Thanks I remembered that it was some conditional + よかった, but forgot which one - just was pretty sure that it won’t be たら
I find 〜ばよかった more natural, but apparently 〜たらよかった is fine as well. The rule is that you can’t use 〜ば for actual past events i.e. it can’t be used to mean ‘when ~ happened in the past, (something else happened)’, whereas that’s fine for 〜たら.
Can という be removed in “コウイチの車の洗車をしたいという方がいたら、email@example.comまでメールしてください。” ?
Grammatically? Yes, because したい can modify a noun, which 方 is.
Would it or should it? Probably not, because したいという is less “assuming” or less direct, and Japanese tends to favor those kinds of constructions, especially if polite words like 方 are being used.
夕食後の談話で彼らは政治 について 話し合った。
In their discourse after dinner, they talked about politics.
The discussion the villagers had on the environment was quite lively.
I’m trying to figure out the grammar for “talked about/discussed,” or like what a book or movie is “about.” Do I just throw a に on the topic itself and place the unit in a position close to the verb?
Edit: Is it fine to use the metaphor of “talking” for books and movies in Japanese? For example, “This anime talks about the loneliness felt by today’s youth?”
If I’m reading it correctly the first sentence has について to indicate the topic of the conversation, and the second has に関して for the same purpose. Not sure what the difference between the two is, but your sentence (which has now disappeared but was something about an anime talking about the loneliness of today’s youth) would be something along the lines of
このアニメは今日の年少者の寂しさについて語る or このアニメは今日の年少者の寂しさに関して語る
Not sure at all if my sentence structure or choice of words there is natural. Also no idea if 語る is even the right verb to use there at all, I figured 話す was more about actual speaking than just conveying information though.
Thank you! This is quite helpful
This is a good explanation of the difference between the two.
Thank you for the in depth explanation link!
In the sentence 「感謝祭とかクリスマスとかのように、色々な伝統的な行事があります」, why is ように used instead of ような? I thought ような would modify 行事.
Basically, because it’s ように that means it’s modifying the verb (and functioning as an adverb) and not the noun. You’re right that if it were meant to modify the noun it would use ような.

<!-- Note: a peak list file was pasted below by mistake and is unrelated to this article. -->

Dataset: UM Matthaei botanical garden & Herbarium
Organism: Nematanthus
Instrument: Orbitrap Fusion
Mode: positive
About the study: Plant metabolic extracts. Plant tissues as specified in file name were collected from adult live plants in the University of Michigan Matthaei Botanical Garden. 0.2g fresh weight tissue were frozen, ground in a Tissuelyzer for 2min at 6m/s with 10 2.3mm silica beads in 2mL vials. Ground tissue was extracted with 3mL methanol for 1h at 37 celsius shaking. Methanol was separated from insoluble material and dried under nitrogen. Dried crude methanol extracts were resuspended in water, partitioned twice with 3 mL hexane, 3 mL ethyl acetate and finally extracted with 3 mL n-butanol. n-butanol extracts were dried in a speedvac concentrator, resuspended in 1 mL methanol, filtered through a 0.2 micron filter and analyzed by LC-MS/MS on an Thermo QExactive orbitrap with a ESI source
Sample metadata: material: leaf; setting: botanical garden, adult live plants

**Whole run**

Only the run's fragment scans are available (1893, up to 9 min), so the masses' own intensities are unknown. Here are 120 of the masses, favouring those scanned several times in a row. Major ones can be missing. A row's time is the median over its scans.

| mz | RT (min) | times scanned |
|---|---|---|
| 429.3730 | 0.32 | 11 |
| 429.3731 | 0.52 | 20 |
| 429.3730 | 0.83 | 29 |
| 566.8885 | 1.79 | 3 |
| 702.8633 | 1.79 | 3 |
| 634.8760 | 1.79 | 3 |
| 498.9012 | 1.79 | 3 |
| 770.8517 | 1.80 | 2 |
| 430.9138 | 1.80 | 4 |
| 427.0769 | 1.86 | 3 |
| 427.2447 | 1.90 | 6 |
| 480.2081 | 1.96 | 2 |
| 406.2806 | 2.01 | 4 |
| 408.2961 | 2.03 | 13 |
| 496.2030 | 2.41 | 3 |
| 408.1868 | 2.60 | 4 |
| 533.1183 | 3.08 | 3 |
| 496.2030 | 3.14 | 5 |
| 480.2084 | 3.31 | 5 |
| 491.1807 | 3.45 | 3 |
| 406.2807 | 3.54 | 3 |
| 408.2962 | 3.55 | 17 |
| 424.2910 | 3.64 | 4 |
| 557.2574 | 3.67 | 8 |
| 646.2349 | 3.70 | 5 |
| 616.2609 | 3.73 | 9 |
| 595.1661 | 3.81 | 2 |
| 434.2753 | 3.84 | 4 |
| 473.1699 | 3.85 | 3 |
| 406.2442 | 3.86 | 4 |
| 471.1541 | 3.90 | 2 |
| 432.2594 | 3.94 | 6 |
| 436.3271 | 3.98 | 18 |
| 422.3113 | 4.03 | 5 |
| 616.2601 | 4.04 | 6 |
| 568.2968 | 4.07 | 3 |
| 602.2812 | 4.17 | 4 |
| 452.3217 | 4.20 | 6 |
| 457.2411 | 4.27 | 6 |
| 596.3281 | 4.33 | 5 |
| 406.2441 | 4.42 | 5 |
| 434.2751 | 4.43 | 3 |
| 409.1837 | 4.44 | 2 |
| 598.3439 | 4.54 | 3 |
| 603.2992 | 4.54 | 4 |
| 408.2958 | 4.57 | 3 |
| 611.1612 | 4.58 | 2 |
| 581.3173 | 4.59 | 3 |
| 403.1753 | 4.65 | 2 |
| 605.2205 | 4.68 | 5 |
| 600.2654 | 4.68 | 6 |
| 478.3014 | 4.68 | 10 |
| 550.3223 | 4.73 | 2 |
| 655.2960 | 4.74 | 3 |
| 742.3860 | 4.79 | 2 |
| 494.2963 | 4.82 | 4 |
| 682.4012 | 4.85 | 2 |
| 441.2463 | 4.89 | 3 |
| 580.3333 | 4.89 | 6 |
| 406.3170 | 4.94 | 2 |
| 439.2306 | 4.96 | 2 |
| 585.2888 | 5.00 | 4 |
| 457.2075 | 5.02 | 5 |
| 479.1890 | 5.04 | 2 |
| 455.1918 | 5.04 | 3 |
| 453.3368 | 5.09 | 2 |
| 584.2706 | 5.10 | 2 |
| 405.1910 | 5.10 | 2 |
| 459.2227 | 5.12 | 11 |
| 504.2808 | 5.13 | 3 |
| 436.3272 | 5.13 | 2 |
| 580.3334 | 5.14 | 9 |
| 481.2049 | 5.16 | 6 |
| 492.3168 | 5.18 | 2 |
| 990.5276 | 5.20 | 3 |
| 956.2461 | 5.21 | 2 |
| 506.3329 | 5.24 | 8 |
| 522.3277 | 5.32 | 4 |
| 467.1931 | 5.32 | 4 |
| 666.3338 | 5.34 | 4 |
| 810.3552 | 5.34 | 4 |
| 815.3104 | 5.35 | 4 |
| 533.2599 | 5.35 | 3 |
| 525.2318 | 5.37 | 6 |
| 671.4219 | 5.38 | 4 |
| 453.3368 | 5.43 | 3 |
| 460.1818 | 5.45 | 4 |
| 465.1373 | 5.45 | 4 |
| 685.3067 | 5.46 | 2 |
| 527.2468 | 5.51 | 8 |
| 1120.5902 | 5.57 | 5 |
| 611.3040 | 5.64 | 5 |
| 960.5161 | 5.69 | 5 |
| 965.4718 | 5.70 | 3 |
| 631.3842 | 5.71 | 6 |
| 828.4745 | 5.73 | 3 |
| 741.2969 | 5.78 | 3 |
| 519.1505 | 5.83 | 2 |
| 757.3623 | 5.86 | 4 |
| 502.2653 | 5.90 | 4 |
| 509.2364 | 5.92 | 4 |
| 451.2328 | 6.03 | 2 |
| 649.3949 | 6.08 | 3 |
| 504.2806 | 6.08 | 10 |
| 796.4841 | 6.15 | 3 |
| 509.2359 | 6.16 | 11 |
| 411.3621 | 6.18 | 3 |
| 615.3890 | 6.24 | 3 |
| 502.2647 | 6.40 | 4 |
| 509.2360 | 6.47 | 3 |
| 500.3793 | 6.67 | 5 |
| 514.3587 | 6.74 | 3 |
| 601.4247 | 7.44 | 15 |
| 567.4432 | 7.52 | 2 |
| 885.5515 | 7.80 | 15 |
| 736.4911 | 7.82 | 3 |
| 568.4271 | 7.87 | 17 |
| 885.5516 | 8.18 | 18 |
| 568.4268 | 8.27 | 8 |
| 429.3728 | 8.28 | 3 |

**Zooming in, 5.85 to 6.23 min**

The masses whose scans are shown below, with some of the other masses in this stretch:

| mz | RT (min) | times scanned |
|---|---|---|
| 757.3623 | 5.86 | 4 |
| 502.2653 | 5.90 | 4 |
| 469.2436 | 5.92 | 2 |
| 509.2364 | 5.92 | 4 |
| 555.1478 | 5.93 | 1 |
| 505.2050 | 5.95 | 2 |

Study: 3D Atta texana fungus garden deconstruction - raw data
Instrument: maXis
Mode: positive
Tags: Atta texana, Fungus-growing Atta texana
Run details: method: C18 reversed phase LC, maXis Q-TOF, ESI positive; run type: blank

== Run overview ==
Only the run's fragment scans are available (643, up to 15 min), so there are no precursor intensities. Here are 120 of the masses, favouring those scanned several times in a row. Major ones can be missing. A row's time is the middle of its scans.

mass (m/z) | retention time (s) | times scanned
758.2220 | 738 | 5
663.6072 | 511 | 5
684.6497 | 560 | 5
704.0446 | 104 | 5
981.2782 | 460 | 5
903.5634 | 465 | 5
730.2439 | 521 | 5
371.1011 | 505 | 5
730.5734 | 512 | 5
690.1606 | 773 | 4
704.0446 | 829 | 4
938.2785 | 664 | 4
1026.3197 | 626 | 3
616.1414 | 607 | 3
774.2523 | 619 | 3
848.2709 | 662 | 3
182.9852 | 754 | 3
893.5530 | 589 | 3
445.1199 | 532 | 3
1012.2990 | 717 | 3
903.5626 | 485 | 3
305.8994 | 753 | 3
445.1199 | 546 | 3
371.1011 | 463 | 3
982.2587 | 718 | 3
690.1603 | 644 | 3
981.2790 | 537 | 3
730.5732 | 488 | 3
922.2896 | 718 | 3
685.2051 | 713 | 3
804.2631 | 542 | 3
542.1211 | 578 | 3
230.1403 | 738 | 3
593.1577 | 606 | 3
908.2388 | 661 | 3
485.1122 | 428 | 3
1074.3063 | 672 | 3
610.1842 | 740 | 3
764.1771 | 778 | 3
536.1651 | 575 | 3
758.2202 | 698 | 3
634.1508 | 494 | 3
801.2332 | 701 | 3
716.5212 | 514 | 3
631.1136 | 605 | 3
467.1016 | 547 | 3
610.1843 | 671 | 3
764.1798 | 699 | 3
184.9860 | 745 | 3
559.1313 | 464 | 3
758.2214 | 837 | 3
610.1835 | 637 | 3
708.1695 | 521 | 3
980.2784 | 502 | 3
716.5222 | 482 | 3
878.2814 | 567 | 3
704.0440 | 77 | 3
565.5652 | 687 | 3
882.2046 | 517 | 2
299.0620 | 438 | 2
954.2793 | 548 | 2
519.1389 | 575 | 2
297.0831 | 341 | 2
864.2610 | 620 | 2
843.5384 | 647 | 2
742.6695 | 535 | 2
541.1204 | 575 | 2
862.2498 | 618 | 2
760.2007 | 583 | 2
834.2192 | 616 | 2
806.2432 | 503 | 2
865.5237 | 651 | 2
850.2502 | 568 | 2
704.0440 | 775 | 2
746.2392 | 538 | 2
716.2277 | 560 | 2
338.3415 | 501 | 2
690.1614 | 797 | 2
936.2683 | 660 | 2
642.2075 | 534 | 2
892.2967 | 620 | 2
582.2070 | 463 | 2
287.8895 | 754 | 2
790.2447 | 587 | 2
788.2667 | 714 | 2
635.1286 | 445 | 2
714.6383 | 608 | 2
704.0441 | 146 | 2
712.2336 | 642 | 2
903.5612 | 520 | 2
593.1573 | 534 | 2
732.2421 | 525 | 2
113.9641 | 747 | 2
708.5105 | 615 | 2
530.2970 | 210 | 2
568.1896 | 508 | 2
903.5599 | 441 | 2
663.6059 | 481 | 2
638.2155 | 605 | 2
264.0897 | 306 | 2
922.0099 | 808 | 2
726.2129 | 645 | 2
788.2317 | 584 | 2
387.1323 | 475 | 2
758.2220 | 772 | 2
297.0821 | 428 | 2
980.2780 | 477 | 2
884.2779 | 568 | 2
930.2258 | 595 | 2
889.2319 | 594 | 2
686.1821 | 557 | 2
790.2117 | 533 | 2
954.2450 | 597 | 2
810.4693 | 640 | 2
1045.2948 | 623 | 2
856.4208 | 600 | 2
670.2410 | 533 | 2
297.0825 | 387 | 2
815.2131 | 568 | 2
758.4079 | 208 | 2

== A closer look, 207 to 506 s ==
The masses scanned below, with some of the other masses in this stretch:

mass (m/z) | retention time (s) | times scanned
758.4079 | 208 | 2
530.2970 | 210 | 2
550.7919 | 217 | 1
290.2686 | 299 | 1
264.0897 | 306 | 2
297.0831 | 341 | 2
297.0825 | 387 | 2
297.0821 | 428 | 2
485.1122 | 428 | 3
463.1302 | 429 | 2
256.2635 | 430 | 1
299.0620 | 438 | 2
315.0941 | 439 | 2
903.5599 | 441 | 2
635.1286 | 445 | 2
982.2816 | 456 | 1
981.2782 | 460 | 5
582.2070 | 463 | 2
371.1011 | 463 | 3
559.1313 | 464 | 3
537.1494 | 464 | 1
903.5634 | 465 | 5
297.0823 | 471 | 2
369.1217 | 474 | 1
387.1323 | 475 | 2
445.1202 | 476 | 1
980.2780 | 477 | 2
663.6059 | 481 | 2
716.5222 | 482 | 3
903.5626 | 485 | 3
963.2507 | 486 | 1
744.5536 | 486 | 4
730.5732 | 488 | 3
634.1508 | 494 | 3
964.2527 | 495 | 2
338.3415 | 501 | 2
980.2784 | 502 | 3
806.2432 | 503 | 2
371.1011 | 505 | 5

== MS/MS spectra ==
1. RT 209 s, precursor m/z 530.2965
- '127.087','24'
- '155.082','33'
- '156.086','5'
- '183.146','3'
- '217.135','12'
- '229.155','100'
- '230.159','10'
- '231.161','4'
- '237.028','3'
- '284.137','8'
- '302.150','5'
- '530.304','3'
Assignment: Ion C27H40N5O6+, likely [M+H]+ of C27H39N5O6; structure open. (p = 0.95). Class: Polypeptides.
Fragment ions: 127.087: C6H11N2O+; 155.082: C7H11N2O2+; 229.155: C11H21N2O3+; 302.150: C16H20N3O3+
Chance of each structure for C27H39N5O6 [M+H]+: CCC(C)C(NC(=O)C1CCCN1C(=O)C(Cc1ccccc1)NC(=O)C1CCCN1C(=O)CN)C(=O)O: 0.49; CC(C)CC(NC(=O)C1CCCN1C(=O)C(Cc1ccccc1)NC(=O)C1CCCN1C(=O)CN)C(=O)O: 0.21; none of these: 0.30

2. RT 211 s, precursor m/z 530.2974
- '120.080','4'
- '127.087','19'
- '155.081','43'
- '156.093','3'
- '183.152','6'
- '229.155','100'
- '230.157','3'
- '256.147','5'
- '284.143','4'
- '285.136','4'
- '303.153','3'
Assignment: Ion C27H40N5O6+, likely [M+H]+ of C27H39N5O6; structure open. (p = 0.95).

I wrote this long explanation but idk if it makes any sense
感謝祭とかクリスマスとかのような行事 would be “Events similar to Christmas or Thanksgiving”. Adding in the other descriptors would make it something like “There are many traditional events which are similar to Christmas and Thanksgiving.” But with ように, it means more along the lines of “Just as there is Christmas and Thanksgiving, there are also many other traditional events.”
So with the ような version, you’re only talking about events that are directly reminiscent of Christmas or Thanksgiving - so for example, Halloween may not count because it isn’t similar to those two in terms of what kind of holiday it is. But with ように, it’s using Christmas and Thanksgiving as examples of holidays to set the scope more broadly.
It is an adverbial phrase linked to 伝統的な.
色々な伝統的な行事があります。There are various traditional events. Traditional in what way? Traditional like Christmas and 感謝祭 and such.
Is “御” ever prefixed to “日本人” ?
I don’t have a particular source, and I’m having trouble articulating exactly why, but attaching it to 日本人 just doesn’t sound right to me at all… and a check of google search result counts makes me fairly comfortable in giving a flat no to the question.
If you want a more polite word for “person from [country]” you can say [country]の方 (かた) instead of [country]人.
I just got the verb 写す in my Wanikani lessons and one of the examples is
写す写真 (photos taken)
Up till now I’ve always heard/used 写真をとる for to take a photo…is this just more common or a less technical way of saying it?
To my understanding, 取る「とる」is a more general verb. You can also take holidays - 休みを取る. 写す and its intransitive equivalent 写る relate to taking an “image” of something. At least that’s how jisho.org explains it and I think it makes sense.
I think 撮る is the more common word for taking photos (or at least it’s the only one I’ve personally encountered in the context of taking photos)
写す can also be used, but it’s also used in the general sense of copying things
I found this thread where a bunch of people argue about the difference in nuance, so it’s probably pretty subtle if it exists
Hello everyone, I’m having trouble with this clump of grammar. I can see the individual parts but they aren’t making sense to me. I tried looking it up as a single string of grammar but couldn’t find anything in my dictionary or online.
Context: a character is reflecting on painful things he went through in the past. He says things are better now, but…